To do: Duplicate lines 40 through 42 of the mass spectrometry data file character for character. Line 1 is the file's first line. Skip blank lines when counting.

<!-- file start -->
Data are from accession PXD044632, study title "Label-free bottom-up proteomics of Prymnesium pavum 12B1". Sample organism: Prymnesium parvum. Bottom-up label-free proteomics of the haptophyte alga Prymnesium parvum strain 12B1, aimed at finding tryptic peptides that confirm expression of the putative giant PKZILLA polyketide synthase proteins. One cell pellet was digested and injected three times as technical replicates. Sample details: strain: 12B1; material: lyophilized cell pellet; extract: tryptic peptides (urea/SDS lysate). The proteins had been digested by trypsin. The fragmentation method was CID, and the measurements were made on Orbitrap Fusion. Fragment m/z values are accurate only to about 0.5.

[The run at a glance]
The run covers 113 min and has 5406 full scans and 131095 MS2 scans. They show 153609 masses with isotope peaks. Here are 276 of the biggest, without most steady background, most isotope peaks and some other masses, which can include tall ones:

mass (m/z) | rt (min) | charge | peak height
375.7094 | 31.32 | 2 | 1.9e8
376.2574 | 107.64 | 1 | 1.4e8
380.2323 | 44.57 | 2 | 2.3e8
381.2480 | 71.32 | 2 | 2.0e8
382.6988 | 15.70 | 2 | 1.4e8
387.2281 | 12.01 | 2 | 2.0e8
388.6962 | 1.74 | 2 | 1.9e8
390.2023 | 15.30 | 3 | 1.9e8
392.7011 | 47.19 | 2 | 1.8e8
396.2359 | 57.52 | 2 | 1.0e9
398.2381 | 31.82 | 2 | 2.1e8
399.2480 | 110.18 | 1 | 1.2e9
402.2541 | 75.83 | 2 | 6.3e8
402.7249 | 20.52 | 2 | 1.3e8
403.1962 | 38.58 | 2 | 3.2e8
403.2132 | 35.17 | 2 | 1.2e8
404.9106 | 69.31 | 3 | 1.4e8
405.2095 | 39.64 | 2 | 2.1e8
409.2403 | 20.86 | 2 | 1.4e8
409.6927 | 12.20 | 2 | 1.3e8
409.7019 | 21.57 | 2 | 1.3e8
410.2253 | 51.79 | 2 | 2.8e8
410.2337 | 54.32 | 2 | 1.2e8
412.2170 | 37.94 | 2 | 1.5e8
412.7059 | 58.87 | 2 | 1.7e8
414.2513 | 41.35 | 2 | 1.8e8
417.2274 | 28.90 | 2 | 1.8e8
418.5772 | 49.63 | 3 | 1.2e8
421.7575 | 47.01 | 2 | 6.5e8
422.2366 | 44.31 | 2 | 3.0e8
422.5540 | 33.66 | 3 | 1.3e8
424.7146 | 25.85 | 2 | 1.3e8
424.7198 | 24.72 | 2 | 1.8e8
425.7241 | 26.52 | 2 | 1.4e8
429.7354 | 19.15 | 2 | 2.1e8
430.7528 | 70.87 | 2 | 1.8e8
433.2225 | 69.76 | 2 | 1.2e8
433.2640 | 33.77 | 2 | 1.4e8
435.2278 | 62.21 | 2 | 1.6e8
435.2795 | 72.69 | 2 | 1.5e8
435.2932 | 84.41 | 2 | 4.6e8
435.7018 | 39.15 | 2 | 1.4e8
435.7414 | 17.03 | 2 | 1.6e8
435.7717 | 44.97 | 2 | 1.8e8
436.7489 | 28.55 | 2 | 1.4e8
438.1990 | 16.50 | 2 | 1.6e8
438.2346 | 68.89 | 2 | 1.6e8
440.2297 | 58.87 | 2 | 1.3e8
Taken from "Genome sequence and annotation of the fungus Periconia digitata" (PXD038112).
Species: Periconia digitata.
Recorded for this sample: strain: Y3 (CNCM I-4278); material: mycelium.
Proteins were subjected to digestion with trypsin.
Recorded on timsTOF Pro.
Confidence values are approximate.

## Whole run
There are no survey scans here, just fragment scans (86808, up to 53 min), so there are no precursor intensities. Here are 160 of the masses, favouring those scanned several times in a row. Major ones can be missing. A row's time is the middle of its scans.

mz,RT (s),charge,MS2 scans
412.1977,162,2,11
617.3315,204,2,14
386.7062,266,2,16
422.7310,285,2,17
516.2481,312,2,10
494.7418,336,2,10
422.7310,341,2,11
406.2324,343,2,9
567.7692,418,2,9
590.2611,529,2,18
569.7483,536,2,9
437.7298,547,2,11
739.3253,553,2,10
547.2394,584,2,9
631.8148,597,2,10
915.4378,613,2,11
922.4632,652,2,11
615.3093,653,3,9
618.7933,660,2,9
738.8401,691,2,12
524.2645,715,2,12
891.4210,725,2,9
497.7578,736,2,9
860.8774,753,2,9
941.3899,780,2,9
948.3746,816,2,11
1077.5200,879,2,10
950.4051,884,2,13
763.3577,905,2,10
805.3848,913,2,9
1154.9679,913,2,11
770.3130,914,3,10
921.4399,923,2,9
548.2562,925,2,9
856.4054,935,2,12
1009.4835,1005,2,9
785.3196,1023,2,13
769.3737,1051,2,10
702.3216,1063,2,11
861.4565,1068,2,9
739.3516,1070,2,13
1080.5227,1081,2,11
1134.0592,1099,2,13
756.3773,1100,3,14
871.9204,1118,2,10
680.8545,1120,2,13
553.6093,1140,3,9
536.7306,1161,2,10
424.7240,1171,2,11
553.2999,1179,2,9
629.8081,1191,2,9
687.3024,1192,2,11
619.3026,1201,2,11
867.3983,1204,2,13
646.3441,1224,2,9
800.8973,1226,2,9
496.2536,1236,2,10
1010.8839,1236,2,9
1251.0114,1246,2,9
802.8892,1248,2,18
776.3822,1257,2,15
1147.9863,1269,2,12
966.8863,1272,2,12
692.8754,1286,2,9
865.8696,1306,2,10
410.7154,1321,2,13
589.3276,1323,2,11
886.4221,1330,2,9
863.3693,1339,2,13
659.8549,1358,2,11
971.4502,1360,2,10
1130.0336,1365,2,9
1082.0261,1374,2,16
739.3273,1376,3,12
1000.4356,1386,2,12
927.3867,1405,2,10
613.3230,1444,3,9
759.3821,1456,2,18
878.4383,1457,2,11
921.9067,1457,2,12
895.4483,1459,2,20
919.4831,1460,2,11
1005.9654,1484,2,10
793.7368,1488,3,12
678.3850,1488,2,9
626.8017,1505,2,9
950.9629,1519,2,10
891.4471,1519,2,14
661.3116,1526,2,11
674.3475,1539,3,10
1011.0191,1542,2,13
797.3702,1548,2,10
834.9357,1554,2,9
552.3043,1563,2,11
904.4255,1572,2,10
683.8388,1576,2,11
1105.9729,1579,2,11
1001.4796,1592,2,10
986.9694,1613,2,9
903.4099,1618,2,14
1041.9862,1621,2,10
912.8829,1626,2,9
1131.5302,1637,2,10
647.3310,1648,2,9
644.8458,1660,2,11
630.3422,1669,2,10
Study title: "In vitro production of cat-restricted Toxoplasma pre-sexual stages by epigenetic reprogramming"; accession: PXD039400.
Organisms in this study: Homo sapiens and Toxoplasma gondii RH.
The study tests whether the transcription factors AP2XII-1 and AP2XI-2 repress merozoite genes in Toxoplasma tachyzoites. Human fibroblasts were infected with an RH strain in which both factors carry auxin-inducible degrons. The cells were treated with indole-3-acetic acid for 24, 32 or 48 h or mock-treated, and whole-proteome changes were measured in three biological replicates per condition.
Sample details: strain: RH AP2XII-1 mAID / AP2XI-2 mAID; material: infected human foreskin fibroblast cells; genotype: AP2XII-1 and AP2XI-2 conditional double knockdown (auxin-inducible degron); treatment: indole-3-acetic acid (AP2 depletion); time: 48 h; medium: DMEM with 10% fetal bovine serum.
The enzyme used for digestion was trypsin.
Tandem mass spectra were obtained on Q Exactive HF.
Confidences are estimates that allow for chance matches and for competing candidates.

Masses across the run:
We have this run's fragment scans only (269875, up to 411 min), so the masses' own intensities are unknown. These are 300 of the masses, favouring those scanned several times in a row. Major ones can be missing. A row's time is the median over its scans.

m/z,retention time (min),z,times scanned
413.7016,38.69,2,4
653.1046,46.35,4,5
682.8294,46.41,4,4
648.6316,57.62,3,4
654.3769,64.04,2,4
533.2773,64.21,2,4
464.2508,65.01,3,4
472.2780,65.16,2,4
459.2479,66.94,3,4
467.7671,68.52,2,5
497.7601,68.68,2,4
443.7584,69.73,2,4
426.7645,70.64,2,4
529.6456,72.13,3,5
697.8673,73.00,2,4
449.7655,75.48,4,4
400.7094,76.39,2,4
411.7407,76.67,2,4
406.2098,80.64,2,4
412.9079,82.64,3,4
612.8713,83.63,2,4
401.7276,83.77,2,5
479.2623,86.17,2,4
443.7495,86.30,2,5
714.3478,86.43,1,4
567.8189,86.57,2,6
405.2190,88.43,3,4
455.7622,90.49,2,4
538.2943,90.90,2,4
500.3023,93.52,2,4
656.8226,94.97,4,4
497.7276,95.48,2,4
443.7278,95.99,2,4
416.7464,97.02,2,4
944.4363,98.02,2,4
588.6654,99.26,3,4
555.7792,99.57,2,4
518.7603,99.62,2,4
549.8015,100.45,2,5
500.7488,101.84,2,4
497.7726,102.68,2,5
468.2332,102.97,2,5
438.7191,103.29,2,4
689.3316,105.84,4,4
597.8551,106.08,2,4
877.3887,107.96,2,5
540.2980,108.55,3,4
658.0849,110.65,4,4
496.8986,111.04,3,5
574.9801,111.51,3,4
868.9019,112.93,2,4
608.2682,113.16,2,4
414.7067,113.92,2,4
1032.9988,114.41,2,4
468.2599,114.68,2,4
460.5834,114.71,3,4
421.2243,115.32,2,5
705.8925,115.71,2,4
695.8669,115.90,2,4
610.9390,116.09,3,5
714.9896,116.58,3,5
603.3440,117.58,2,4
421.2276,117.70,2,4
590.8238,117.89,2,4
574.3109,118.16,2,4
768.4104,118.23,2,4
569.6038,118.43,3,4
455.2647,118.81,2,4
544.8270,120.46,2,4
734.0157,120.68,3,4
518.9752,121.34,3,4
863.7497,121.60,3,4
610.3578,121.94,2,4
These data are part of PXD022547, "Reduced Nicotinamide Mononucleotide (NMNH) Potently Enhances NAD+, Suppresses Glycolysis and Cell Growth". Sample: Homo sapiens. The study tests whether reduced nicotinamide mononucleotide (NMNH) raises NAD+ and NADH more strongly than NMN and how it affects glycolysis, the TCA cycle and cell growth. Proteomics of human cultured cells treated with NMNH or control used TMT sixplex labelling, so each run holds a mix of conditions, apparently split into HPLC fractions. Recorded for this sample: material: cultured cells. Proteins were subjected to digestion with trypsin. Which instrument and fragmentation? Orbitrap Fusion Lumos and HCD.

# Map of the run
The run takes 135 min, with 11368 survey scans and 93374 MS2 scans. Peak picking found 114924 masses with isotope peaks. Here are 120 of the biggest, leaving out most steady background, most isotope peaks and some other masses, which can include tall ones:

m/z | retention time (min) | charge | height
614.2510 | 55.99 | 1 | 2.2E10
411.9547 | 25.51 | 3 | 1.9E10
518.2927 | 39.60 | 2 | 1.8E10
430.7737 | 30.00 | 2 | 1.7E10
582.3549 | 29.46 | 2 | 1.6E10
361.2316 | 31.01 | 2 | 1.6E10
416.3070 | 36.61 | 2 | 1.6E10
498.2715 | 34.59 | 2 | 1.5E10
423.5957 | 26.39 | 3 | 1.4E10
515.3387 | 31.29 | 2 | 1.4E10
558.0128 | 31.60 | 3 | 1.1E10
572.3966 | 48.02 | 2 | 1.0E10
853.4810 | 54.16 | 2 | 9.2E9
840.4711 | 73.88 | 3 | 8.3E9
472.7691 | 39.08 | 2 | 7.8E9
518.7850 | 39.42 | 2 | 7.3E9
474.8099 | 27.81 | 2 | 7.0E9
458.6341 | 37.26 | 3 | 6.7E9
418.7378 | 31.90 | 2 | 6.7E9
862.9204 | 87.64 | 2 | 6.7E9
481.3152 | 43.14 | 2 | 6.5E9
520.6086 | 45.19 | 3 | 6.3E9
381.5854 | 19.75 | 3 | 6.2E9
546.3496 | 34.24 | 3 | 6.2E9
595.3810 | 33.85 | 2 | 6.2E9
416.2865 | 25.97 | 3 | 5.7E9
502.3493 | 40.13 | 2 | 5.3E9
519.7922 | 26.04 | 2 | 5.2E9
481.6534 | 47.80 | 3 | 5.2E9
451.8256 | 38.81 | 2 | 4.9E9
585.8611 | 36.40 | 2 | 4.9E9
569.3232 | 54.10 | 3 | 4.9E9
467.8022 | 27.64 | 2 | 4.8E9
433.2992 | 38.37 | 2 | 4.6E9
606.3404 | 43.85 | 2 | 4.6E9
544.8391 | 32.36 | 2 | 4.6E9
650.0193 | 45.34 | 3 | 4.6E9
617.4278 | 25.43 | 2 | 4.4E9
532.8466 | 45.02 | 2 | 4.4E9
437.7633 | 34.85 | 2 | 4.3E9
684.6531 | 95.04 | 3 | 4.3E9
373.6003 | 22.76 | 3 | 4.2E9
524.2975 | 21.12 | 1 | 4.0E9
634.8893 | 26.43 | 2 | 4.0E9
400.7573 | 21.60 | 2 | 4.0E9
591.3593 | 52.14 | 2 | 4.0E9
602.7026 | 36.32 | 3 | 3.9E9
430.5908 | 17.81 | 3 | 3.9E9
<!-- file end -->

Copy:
430.7528 | 70.87 | 2 | 1.8e8
433.2225 | 69.76 | 2 | 1.2e8
433.2640 | 33.77 | 2 | 1.4e8